Another favorite is U Rudolfina, a pub close to the Rudolfinum where itʼs almost impossible not to run into musicians after concerts. “It has really bad goulash, but you get to see a lot of composers from Prague Conservatory there too,” Esfahani says.

For real dining, Esfahani is a fan of Next Door, an upscale bistro opened as an offshoot of the storied Imperial Café (located literally next door) in New Town. “It represents everything I love about Prague in one place,” he says. “It breathes the spirit of the good old Austro-Hungarian dining culture whilst having revived what was famous about Czech food in the 19th century: an innovative use of ingredients, a really great wine list. Czech food gets an unfairly bad rap in Western Europe, based on the fairly limited dishes on offer during the period of the Eastern Bloc, and Next Door is addressing this in a really convincing way. For me, it doesn’t get much better than a nice veal tripe with smoked paprika accompanied by an austere, dry Moravian white wine.”

Mahan Esfahani © Kaja Smith
Mahan Esfahani
© Kaja Smith

A busy tour schedule keeps Esfahani on the road much of the time, but increasingly he is onstage in Prague, building his own audience. This also took time. As Esfahani learned, in a country still recovering from a half-century of Nazi and Communist occupation, foreigners are not easily or immediately accepted, especially if they have well-established careers abroad. “When I first got to Prague there was a feeling that I would be a fly-by-night performer,” he says. “But once people saw that I was committed to being here, and was going to stay, and play Czech music, it was fine.”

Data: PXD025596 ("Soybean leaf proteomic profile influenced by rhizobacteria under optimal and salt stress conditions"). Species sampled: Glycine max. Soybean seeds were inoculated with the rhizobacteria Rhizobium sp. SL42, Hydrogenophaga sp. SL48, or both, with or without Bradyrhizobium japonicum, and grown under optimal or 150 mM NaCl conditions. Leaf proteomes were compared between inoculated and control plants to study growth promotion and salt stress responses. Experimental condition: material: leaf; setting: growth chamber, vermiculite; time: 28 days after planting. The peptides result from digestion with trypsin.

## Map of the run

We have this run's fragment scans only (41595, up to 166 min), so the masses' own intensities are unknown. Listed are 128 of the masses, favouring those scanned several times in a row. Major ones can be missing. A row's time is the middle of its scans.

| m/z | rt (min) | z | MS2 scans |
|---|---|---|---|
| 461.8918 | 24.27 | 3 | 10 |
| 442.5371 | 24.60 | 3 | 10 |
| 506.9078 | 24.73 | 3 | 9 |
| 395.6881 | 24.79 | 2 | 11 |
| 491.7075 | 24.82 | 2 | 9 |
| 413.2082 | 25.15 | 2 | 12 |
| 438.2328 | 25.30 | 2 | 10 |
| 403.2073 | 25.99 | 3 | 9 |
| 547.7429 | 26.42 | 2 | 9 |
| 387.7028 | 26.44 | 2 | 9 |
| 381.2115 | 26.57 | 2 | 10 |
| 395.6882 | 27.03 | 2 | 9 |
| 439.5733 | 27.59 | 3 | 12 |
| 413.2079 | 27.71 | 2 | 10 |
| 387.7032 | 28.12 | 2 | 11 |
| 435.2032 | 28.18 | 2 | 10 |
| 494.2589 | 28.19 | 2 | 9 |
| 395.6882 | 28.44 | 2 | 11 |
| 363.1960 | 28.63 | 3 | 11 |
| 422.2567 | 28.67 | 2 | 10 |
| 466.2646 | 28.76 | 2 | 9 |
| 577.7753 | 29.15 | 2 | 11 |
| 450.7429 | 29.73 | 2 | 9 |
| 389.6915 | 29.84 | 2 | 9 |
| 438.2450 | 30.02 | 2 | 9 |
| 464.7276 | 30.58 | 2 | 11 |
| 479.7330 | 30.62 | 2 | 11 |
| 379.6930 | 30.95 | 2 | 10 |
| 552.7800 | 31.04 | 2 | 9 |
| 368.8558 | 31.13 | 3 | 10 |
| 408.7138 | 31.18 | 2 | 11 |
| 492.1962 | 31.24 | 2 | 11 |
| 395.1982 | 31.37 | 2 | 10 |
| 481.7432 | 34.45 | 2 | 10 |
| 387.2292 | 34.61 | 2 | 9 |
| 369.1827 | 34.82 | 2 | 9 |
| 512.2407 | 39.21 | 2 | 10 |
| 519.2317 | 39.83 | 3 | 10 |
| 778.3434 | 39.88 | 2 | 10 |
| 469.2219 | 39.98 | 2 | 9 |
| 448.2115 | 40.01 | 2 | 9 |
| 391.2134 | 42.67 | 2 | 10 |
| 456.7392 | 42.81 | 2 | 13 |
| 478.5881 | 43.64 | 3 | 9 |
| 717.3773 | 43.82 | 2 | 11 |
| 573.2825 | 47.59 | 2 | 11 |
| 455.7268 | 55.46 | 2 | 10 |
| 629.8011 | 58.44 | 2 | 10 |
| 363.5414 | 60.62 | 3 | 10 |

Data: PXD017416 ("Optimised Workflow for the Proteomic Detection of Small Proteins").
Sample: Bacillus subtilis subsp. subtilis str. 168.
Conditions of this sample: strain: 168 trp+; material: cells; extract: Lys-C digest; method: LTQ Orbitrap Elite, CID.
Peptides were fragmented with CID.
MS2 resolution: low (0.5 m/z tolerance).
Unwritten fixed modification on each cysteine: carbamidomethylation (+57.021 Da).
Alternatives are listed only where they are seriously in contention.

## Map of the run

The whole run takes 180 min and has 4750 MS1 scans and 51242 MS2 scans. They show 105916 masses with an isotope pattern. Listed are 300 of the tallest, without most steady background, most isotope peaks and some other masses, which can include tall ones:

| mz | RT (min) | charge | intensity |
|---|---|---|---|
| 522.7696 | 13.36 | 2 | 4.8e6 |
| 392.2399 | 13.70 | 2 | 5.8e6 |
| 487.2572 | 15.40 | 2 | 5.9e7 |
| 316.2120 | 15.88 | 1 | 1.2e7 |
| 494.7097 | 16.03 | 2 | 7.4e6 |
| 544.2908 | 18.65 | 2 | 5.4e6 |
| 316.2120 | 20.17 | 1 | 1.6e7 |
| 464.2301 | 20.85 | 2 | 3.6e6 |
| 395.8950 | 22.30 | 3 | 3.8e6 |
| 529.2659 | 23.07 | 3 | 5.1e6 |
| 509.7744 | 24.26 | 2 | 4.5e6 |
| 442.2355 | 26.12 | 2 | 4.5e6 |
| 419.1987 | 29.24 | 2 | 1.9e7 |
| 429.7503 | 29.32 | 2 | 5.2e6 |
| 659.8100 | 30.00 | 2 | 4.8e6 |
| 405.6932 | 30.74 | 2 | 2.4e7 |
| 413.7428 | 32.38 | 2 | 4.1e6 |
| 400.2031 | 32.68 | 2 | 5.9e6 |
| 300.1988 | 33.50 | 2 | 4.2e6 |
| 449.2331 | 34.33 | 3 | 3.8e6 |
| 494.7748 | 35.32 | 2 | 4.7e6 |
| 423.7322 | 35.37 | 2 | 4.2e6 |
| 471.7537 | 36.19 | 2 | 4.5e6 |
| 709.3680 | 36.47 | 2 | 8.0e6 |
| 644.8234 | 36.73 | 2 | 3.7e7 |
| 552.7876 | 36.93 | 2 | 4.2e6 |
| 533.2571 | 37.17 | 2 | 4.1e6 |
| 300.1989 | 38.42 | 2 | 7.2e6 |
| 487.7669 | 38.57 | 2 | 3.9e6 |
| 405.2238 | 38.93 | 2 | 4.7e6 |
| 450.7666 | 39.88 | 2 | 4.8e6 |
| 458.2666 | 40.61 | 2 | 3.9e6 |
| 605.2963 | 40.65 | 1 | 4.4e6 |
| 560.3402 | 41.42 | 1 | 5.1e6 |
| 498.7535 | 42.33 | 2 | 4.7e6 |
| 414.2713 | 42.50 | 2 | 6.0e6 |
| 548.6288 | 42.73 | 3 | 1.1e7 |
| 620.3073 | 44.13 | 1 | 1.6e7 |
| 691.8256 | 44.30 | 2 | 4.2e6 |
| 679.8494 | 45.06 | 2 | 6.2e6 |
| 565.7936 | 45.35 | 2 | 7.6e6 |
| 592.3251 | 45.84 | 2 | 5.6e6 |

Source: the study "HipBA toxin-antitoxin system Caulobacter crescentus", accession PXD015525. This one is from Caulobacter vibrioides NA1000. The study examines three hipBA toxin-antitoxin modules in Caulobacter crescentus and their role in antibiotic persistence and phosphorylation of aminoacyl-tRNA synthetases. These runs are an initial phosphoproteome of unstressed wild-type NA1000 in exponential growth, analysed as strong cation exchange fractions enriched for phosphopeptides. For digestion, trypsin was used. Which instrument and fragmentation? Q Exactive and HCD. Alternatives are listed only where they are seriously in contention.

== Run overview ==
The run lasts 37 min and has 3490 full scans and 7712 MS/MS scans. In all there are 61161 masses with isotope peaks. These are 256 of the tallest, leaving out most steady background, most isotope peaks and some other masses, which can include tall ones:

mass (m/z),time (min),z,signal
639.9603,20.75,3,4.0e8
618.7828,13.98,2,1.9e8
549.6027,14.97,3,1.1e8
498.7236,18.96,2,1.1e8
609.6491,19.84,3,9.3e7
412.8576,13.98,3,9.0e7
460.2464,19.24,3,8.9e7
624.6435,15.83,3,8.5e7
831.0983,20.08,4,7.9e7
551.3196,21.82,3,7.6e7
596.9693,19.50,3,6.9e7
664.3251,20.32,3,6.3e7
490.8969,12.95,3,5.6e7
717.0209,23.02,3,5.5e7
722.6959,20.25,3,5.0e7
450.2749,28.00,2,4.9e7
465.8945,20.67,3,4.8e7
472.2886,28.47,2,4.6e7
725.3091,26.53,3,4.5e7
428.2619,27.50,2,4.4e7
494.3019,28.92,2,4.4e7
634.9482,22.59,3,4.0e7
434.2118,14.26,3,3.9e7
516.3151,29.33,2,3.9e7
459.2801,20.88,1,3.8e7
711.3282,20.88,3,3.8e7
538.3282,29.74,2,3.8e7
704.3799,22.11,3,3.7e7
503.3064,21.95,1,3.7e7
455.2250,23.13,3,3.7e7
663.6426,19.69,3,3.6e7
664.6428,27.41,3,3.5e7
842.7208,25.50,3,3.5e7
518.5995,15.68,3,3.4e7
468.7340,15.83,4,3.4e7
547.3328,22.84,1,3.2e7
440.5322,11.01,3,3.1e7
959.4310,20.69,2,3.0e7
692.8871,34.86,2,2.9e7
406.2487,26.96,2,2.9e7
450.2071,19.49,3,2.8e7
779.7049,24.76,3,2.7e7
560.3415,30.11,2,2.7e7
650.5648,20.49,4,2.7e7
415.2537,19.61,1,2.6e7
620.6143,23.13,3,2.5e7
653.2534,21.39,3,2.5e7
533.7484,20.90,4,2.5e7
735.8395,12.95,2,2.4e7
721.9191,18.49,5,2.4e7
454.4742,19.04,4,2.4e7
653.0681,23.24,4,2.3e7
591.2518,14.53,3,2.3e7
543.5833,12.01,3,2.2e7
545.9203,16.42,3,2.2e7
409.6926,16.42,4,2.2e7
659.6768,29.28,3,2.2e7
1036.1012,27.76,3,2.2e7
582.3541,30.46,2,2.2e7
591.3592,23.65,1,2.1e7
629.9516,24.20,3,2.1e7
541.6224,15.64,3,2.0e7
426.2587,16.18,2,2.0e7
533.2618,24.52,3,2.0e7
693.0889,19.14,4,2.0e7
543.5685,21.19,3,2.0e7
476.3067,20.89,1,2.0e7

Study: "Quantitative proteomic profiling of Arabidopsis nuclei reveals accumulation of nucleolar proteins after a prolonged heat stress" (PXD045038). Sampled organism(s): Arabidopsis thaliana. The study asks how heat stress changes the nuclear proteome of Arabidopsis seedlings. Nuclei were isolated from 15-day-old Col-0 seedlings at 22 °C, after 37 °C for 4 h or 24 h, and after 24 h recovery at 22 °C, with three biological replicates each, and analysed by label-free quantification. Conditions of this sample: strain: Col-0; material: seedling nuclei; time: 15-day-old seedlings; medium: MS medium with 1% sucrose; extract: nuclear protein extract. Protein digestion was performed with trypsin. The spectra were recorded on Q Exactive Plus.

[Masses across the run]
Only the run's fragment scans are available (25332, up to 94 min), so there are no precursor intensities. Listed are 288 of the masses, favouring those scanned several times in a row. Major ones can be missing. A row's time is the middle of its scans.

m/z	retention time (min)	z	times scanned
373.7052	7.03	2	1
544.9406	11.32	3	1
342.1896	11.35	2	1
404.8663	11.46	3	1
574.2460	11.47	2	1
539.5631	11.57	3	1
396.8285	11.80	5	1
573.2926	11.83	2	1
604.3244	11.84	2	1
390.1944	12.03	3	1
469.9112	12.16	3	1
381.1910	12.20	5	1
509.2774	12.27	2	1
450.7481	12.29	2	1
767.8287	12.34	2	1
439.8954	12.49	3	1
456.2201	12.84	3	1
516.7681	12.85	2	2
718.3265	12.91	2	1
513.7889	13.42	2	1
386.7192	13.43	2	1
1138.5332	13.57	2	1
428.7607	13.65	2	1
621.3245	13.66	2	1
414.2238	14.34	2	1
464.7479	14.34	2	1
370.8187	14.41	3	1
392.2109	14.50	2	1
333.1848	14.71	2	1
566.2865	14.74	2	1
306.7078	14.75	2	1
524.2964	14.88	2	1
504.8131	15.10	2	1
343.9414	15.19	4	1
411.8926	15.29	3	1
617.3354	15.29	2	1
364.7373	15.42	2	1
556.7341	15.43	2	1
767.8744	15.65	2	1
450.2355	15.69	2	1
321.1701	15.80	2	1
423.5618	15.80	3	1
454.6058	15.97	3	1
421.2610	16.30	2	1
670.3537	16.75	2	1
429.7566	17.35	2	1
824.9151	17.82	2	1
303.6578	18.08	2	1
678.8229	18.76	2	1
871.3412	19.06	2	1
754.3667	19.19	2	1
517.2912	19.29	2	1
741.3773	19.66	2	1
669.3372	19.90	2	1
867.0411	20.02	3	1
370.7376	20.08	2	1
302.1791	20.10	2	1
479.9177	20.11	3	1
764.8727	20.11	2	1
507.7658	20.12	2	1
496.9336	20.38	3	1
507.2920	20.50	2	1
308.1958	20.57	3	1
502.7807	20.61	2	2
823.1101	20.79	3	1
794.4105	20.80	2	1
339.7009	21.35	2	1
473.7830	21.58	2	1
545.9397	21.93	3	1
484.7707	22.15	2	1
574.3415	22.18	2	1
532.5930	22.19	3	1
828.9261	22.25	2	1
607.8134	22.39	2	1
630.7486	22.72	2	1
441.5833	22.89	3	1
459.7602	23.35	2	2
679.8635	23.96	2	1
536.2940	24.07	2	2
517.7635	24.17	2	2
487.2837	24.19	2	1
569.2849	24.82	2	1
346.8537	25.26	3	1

And Esfahani is always looking for opportunities to deepen his involvement. As soon as a flat he bought is renovated, he will be moving to a neighborhood close to Domovina, the longtime studio of the Czech classical label Supraphon. “I drop by when friends are recording there, itʼs an amazing place,” he says. “Iʼm trying to convince my label, Hyperion, to let me do my recordings there. I could wake up in the morning and just walk to my recording session, which would be so nice.”

In the meantime, Esfahani has become a tour guide of sorts, showing visiting friends like the Orpheus Chamber Orchestra and pianist Marc-André Hamelin around the city. “When colleagues come from abroad, Iʼm really proud to show them Prague,” he says. “I feel like itʼs my city now.”

Thatʼs true even when heʼs traveling. “I feel what Czechs feel,” he says. “When Iʼm abroad I think, this is nice, but Iʼm looking forward to being back home. Why would I want to be anywhere else?”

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This article was sponsored by Prague City Tourism.